Archive for the ‘radio’ Category
We won’t get into the myriad ways to impress one’s audience while engaging in a live video podcast, but here’s one that slides into the ‘surefire’ category. The crafty folks over at MAKE decided to construct an automated On Air light for their new live sessions, and rather than automating it with a human hand flipping a switch at a predetermined time, they decided to wire it up to receive signals from a UStream API. In essence, the light is programmed to turn on when the podcast shows ‘online,’ and turn off when that status changes to ‘offline.’ It’s a beautifully simple concept, and yet, so illuminating. See for yourself after the break.
When we first peeked this AirPlay-enabled speaker dock, we were admittedly excited to see how things would turn out after it made rounds through the FCC. JBL just tossed up the splash page for the On Air Wireless speaker and we’ve gotta say — it looks to be a promising means of streaming your jams. The system connects wirelessly to your AirPlay-enabled Mac and iOS device on 4.2 or later and packs a screen that’ll display the track info of the song you’re rocking out to. What’s more, the rounded grill sports a dual alarm clock, FM radio, and a USB port for future firmware updates. As you might have surmised by now, the dock is not yet available for purchase and there’s no word on price. If you’re interested, though, be sure to hit the source link, sign up for more info and get ready to headbang this spring.
Call it the holy grail of radio transmissions if you must, but even if you’re not about to toss that label on it, there’s no question that the work being done in Stanford‘s engineering labs could destroy quite a few preconceived notions about wireless interference. Demoed as a concept last year, a newfangled wireless technology developed in Palo Alto is proving that signals can indeed be sent and received at the same time. Outside of the cellular telephony world, this seemingly simple occurrence doesn’t really happen — typical wireless signals have to take turns when it comes to listening and transmitting. As an example, it’s impossible for a WiFi router to “shout” out signals while also being intelligent enough to quiet its own voice in order to hear “whispers” from a connected device. The breakthrough came when researchers found that radios could be tweaked to filter out the signal from its own transmitter, something that already happens within noise-canceling headphones. If this can be packaged into a commercially viable platform, it could instantly double the amount of information sent over existing networks, and on an even grander scale, it could allow airplanes to radio into control towers simultaneously (a feat that’s shockingly impossible with today’s physics bearing down). Head on past the break for a downright enlightening video on the matter.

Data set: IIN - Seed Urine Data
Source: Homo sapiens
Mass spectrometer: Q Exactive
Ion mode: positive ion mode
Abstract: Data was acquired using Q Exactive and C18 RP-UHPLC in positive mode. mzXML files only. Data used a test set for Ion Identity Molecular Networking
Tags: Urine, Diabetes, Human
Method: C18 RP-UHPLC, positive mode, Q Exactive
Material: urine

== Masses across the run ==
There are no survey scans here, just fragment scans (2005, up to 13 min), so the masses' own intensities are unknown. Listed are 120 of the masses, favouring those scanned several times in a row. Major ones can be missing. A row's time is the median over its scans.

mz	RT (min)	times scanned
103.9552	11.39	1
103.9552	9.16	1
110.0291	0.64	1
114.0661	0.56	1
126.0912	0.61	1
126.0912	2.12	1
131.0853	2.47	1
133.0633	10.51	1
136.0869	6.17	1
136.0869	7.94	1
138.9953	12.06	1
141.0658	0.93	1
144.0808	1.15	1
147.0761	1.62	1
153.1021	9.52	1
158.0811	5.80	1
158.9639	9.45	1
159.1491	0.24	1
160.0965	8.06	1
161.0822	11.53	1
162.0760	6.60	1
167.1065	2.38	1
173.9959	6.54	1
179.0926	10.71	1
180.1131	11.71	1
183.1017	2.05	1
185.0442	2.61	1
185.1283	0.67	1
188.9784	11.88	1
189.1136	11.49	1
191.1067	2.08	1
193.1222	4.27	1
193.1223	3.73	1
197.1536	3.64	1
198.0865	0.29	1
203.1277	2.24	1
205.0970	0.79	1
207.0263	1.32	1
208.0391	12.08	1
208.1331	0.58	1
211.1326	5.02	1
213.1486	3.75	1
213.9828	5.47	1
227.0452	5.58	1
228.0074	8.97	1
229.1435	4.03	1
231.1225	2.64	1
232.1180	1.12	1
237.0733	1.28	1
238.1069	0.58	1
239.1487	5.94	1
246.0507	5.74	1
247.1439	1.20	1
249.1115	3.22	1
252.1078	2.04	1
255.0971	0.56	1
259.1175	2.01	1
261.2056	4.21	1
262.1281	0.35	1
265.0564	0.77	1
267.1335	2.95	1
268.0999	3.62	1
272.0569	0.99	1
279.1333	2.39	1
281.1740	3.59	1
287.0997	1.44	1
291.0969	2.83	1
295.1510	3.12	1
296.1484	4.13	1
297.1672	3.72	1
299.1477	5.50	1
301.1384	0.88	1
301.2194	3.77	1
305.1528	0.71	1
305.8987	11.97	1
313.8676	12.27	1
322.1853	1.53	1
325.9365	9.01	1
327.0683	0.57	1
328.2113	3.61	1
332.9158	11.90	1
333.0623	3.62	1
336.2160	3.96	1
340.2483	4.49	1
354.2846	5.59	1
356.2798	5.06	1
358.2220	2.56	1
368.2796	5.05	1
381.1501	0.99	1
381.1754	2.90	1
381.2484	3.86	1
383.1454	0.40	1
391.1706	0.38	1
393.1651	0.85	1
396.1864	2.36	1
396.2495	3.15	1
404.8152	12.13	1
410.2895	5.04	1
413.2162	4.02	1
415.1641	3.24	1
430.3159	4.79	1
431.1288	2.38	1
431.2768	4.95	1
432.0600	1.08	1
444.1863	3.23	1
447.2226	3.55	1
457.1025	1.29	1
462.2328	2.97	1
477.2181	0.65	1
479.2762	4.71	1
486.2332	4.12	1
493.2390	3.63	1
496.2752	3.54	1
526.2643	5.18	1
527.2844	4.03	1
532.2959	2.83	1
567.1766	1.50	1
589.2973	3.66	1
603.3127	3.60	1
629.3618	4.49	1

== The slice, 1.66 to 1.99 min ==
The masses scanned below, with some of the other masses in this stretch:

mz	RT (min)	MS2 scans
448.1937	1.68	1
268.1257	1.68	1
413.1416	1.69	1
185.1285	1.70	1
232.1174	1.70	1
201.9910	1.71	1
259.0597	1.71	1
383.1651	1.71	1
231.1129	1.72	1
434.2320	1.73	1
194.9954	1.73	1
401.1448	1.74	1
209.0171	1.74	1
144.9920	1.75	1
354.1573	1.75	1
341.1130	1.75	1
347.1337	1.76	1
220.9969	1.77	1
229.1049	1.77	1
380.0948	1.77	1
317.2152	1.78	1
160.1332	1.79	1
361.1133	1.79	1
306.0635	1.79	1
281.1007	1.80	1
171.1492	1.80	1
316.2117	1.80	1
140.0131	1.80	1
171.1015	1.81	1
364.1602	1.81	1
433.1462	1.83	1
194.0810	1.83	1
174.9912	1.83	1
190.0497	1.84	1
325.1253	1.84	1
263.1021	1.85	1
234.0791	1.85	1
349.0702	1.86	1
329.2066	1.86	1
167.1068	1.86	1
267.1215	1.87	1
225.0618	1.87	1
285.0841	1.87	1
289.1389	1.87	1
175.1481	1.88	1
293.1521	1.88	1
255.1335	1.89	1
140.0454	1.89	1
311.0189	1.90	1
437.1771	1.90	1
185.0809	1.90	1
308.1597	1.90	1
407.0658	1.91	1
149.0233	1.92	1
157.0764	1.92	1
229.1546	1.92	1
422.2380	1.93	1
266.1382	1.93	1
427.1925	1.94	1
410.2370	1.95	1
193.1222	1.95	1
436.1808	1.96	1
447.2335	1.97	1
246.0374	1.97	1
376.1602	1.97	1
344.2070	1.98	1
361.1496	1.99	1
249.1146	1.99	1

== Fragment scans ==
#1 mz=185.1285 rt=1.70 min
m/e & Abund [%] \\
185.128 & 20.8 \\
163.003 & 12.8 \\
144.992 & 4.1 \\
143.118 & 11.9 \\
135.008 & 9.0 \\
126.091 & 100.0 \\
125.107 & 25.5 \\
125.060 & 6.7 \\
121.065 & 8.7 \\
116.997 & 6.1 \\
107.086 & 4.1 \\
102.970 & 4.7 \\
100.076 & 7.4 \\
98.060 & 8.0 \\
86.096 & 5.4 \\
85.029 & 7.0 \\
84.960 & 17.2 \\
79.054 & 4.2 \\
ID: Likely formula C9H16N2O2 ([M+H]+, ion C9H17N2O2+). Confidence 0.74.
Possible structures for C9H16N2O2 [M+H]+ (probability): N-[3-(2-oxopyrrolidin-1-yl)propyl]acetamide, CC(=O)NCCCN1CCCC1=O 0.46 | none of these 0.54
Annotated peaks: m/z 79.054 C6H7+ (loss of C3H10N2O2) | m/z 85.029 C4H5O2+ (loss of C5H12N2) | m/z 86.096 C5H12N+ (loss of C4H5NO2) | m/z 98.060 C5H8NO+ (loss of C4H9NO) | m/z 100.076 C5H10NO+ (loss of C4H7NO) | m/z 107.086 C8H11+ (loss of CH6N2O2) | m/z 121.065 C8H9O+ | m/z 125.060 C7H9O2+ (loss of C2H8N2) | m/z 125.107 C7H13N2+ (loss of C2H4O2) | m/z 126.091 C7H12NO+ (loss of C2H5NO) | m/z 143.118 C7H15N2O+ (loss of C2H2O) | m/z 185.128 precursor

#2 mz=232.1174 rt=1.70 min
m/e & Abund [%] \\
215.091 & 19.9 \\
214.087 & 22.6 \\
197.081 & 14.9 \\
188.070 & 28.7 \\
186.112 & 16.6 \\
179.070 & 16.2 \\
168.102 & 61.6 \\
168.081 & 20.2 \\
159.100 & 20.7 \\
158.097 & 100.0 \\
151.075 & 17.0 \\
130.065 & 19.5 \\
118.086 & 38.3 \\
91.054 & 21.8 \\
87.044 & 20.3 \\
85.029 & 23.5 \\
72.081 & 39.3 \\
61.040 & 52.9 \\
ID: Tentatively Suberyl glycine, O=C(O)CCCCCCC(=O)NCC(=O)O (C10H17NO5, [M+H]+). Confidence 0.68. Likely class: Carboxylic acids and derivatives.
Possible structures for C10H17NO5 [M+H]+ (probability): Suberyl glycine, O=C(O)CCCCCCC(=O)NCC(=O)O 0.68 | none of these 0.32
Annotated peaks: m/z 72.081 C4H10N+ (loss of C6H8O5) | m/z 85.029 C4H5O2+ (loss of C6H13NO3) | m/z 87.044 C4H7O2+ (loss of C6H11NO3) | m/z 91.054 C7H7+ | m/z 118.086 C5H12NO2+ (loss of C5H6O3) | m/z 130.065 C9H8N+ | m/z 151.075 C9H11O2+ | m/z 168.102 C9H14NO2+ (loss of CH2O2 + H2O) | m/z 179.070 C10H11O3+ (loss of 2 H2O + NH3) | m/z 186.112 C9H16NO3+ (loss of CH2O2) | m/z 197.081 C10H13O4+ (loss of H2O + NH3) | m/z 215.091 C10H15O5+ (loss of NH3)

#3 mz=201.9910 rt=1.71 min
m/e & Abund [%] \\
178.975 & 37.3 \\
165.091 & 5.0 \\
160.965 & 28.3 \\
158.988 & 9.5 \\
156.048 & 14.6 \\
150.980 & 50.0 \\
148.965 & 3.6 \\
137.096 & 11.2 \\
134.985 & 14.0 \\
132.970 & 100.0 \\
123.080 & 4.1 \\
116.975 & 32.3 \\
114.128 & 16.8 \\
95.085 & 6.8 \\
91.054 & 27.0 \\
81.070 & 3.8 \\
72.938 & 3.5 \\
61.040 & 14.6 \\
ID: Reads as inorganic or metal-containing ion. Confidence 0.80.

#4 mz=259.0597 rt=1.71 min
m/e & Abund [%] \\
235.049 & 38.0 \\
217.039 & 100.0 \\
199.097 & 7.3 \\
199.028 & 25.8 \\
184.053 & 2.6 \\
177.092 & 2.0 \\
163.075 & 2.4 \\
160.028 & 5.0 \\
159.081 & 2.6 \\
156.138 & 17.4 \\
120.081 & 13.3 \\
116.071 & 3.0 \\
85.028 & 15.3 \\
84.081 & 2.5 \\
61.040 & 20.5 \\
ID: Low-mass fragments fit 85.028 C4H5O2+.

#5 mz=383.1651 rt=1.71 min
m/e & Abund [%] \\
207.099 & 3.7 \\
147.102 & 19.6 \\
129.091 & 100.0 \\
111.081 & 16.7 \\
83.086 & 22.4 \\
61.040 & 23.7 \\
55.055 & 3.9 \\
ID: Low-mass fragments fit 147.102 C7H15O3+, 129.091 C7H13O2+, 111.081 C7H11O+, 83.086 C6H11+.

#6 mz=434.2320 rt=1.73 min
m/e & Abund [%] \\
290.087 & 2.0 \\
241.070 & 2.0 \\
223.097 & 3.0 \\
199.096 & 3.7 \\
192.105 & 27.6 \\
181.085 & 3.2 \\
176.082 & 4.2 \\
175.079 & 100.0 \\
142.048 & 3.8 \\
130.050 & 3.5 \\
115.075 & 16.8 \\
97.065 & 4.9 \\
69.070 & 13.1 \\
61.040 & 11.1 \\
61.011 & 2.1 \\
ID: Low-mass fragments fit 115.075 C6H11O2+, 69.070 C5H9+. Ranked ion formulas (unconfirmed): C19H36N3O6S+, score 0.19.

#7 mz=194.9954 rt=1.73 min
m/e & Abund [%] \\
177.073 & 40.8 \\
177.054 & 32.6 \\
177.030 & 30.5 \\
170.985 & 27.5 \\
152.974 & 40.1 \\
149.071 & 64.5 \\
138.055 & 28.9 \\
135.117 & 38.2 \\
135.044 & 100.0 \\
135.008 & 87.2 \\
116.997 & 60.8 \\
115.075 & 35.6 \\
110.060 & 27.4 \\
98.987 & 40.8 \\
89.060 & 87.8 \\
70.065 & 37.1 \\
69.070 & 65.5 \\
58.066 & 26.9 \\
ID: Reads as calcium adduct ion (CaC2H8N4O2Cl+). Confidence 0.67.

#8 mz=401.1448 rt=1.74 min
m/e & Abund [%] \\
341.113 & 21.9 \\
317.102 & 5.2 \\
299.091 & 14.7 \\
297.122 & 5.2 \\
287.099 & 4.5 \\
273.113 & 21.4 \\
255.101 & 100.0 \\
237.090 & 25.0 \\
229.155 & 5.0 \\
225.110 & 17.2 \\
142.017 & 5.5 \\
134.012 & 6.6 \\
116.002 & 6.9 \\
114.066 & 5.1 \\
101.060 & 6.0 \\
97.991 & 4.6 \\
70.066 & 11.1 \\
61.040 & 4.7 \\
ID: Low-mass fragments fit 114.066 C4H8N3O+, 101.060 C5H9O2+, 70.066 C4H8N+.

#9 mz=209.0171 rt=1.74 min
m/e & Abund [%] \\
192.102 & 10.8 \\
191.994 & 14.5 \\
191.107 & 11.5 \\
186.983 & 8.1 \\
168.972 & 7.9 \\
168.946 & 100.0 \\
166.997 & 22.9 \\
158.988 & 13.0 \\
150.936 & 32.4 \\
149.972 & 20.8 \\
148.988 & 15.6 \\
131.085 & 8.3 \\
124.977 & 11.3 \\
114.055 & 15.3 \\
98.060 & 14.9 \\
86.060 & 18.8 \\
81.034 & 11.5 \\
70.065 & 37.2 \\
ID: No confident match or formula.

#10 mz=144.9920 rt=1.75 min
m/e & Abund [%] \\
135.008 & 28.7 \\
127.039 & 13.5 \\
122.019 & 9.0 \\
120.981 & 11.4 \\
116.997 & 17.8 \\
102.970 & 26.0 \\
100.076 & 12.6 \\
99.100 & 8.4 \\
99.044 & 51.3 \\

Toilets, cows, and Germans have all been tagged by RFIDs, but according to a new study, it’s footwear and fashion that top the demand for radio-enabled tracking. In a report released yesterday, ABI Research said more than three-quarters of a billion RFID tags will be used in global apparel markets in 2011, with retailers like Walmart, Macy’s, and JC Penney leading the way. Item-level tracking isn’t new — in fact we saw something similar in 2006 — but with the likes of Walmart on board, the system is expected to grow as much as 60 percent in the next three years. The study suggests inventory and security as driving factors in the adoption of RFIDs, but we’ve got our suspicions. And anyway, we don’t want anyone to know how much we spent on that Material Girl leopard print shrug — not even a machine.